The liquids serve to dissolve the dough and together with the fat help in the gelatinization of the starch (scalding process). Many traditional cheese bread recipes take milk, however, milk tends to make the dough softer and harder to work with.


It acts as an emulsifier, making the mixture more homogeneous, it is also a foaming agent that gives structure to the cheese bread. In addition, it helps with coloring and provides proteins, vitamins, and minerals.


Enhances the flavor, if the cheese used is already well-salted, the salt can be dispensed from the recipe.

To scald or not to scald the starch?

According to traditional methods, the starch needs to be scalded in order to get gelatinized, which improves digestibility and makes it more aerated. Many modern cheese bread recipes skip this step, but in my opinion, it is worth scalding the starch to get a better result.

Our cheese bread recipe is made with a mix of starch (sour and sweet starch), the result is a crispy cheese bread on the outside and soft on the inside. Now that you know the role of each ingredient, you can make any adjustments you want. To tell you the truth, it is difficult to go very wrong!

And the good news is, you can freeze it so that you can bake your homemade cheese bread at anytime you want.

How to make Brazilian Cheese Bread- Check out the recipe

Pão de queijo recipe, a brazilian cheese bread

Pão de Queijo (Brazilian Cheese Bread)

5 from 3 votes
Our favorite way to prepare Brazilian Cheese Puffs. This is an authentic recipe to make the best and tasties cheese bread, crispy on the outside and soft on the inside.
Prep Time 40 minutes
Cook Time 30 minutes
Course Appetizer, Snacks
Cuisine Brazil
Servings 25 small units

Adjust servings


  • 1 cup tapioca starch - (polvilho doce)
  • 2 cup sour tapioca starch - (polvilho azedo)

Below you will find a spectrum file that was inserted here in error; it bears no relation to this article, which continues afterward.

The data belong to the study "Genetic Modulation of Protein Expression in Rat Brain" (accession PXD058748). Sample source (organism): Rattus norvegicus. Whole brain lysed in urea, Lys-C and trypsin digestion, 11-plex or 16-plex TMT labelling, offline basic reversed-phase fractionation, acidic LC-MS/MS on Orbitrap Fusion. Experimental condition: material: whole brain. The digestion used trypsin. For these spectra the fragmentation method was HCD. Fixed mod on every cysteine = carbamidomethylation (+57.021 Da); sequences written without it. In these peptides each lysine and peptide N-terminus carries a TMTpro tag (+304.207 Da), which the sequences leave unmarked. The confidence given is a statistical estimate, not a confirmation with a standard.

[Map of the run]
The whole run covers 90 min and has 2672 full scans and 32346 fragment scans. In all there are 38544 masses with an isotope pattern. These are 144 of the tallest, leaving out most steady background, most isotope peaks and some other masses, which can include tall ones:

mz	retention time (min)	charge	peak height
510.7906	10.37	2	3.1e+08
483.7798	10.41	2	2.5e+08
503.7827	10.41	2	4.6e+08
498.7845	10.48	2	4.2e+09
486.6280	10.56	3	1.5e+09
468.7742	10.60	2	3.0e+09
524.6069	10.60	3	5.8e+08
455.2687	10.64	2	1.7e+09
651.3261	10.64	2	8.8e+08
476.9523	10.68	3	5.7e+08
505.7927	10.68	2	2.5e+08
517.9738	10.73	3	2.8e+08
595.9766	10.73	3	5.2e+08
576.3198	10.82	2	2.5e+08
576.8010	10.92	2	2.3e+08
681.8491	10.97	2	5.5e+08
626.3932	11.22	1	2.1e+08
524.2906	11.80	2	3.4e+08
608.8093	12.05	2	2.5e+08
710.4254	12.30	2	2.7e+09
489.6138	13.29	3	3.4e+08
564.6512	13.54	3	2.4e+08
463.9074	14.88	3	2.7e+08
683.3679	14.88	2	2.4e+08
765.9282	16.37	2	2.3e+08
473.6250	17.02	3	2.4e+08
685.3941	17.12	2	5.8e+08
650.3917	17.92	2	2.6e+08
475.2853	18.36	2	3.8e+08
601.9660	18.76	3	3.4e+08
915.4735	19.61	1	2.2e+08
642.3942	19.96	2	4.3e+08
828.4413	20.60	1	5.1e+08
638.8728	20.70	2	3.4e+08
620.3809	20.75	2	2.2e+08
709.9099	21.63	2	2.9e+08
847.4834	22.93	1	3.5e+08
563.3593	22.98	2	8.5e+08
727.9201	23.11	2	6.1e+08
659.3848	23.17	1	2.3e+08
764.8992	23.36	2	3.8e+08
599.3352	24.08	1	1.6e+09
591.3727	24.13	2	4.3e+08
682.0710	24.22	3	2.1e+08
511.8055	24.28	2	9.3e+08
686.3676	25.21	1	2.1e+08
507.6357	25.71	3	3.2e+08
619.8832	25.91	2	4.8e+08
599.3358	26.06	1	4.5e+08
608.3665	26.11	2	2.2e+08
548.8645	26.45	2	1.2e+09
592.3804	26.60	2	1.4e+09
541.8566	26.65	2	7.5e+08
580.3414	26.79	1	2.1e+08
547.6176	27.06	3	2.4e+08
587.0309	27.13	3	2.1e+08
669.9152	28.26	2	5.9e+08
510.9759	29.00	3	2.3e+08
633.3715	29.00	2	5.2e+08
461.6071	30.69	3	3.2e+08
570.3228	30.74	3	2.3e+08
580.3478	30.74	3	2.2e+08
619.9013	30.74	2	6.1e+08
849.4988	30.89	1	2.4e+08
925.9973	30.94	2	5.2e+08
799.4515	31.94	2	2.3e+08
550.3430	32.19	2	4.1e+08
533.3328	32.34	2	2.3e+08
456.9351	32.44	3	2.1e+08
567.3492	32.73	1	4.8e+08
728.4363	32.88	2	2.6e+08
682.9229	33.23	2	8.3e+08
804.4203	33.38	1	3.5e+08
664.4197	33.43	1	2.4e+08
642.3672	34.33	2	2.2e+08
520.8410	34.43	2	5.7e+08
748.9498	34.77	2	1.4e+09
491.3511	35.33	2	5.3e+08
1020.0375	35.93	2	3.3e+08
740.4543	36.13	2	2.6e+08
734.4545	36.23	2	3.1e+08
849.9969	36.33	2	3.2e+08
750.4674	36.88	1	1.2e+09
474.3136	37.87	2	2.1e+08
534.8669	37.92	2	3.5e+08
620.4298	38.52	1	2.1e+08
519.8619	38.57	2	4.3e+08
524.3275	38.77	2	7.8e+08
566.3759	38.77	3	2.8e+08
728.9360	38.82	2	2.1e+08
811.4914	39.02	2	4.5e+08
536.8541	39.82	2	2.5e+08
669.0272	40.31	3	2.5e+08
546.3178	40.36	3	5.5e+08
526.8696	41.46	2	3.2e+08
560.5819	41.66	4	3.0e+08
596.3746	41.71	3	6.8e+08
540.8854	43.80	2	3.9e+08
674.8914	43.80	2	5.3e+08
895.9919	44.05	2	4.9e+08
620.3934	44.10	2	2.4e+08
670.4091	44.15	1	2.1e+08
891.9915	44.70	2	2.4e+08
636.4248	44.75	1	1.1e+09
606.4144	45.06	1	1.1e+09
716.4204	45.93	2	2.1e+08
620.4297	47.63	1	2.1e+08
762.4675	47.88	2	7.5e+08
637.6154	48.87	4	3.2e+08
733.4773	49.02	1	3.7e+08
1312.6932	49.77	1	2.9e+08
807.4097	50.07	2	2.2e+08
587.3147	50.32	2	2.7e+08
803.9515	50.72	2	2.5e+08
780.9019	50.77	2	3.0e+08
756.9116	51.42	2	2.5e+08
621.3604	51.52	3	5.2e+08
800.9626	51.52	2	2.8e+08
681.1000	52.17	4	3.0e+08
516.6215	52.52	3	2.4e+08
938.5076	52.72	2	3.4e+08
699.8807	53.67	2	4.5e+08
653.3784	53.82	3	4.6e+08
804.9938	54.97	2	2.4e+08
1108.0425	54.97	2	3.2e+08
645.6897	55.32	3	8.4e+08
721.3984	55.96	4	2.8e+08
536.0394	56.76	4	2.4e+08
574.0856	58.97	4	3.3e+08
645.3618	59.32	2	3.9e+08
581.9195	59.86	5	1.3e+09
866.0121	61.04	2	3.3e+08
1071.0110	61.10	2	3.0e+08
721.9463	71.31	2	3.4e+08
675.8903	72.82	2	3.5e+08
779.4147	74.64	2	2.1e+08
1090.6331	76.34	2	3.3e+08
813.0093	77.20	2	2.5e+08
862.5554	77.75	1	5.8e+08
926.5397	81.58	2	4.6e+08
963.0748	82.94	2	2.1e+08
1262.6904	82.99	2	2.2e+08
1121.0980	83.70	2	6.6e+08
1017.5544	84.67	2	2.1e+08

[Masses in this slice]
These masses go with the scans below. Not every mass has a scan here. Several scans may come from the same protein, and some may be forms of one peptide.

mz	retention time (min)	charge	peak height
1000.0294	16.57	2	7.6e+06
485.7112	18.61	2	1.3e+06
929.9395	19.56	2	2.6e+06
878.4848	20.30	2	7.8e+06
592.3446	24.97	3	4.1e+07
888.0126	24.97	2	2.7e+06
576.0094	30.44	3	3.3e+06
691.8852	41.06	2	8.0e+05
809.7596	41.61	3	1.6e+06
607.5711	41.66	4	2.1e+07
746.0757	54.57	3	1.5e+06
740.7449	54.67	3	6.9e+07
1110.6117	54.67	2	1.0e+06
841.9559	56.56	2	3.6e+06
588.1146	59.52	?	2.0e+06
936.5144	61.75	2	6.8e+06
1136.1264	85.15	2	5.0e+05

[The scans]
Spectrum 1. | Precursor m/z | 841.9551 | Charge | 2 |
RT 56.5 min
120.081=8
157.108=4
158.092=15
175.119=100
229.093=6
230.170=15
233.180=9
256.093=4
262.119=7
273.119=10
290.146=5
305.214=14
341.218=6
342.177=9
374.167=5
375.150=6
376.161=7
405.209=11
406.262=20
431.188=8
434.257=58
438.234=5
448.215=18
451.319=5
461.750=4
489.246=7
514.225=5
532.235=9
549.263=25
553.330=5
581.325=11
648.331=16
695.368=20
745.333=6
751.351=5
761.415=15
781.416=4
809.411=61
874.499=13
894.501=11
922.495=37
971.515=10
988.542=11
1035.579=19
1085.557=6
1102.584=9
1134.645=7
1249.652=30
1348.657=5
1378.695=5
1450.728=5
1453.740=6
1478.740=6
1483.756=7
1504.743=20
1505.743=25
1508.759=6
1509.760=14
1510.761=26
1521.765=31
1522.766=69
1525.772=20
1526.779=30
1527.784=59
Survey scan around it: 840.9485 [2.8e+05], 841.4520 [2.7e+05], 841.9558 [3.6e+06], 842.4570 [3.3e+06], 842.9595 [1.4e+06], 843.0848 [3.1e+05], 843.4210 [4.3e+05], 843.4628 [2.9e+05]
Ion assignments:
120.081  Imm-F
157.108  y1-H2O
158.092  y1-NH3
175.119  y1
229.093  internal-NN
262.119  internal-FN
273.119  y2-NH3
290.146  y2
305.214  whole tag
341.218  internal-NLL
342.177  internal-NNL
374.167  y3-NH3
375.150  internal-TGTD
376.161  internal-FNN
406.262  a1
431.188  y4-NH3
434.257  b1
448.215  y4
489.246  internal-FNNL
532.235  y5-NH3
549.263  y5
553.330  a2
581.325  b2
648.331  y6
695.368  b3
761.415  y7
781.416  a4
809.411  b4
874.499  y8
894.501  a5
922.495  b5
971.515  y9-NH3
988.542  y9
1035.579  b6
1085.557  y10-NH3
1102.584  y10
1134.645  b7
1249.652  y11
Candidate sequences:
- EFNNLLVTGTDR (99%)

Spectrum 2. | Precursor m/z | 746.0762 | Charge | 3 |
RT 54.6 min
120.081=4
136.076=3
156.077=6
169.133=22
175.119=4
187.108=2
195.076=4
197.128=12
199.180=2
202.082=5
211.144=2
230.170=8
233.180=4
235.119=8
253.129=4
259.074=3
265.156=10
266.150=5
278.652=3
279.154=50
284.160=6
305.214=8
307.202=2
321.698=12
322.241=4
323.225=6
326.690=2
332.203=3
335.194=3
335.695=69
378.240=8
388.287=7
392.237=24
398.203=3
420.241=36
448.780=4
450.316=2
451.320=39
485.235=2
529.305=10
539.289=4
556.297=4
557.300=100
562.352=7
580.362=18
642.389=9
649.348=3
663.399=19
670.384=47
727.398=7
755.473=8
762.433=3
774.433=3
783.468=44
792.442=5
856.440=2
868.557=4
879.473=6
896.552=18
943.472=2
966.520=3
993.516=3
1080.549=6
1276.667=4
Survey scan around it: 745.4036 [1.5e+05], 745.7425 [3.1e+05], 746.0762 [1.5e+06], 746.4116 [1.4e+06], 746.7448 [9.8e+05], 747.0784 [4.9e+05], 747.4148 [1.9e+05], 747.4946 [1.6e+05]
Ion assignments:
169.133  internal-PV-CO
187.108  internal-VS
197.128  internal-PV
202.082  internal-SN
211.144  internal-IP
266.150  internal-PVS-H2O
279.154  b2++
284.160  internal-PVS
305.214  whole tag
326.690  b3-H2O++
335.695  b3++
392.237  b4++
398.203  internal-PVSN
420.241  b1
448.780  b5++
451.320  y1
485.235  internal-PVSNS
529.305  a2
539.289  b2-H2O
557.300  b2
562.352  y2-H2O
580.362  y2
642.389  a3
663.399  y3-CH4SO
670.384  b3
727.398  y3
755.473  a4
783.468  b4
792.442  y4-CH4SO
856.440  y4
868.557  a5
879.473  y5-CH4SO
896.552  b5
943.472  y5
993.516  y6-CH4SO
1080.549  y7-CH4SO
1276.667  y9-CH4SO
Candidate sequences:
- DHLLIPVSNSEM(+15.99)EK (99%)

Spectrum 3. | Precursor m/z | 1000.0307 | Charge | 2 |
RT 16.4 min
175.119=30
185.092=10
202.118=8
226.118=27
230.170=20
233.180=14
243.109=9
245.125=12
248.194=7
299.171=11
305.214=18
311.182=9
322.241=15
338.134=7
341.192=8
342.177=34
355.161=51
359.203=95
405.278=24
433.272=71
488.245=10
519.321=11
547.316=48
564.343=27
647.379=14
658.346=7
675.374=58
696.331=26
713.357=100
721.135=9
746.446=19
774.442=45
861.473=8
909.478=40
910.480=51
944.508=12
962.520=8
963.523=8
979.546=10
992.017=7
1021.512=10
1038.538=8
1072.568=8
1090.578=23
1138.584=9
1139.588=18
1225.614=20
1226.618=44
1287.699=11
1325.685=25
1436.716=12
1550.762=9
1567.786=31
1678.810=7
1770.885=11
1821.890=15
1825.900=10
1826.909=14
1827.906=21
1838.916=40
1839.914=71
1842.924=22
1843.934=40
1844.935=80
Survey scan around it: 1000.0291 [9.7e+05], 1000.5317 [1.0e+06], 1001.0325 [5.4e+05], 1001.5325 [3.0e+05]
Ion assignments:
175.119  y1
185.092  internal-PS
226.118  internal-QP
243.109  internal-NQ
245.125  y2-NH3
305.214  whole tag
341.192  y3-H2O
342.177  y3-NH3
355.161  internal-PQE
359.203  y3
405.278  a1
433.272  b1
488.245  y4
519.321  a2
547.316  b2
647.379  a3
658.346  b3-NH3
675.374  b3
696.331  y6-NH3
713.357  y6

• 1 ½ cup semi-hard cheese - grated
  • 1 ½ cup water
  • ¼ cup oil
  • 2 eggs - beaten
  • 1 tsp salt


  • Preheat the oven to 200 ° C.
  • In a saucepan, mix the water with the oil and bring it to boil.
  • Meanwhile, in a large bowl, mix the regular starch with the sour starch and salt.
  • As soon as the mixture of water and oil boils, scald the starch, that is, pour the hot liquid little by little over the starch mixture. Stir well with a spatula until it has absorbed all the liquid.
  • Wait for the mixture to cool down before continuing to the next step. Otherwise, the eggs will cook and the cheese will melt with the heat.
  • When the mixture is cold enough, add the grated cheese and mix well.
  • Add the eggs and mix well until the dough has incorporated all the ingredients.
  • To shape the cheese bread, put a little oil in your hands, take some of the dough and make small balls. If the dough is too runny you can get the help of a scoop or put it in the fridge a little bit.
  • Bake it for about 30 min or until golden brown.
  • Serve it warm.


The recipe can be made in a stand-mixer with paddles or by hand.
Tried this recipe? Share with us!Mention @foodandroad_ or tag #foodandroad!

Serve with coffee, butter, and cream cheese to spread on the cheese bread.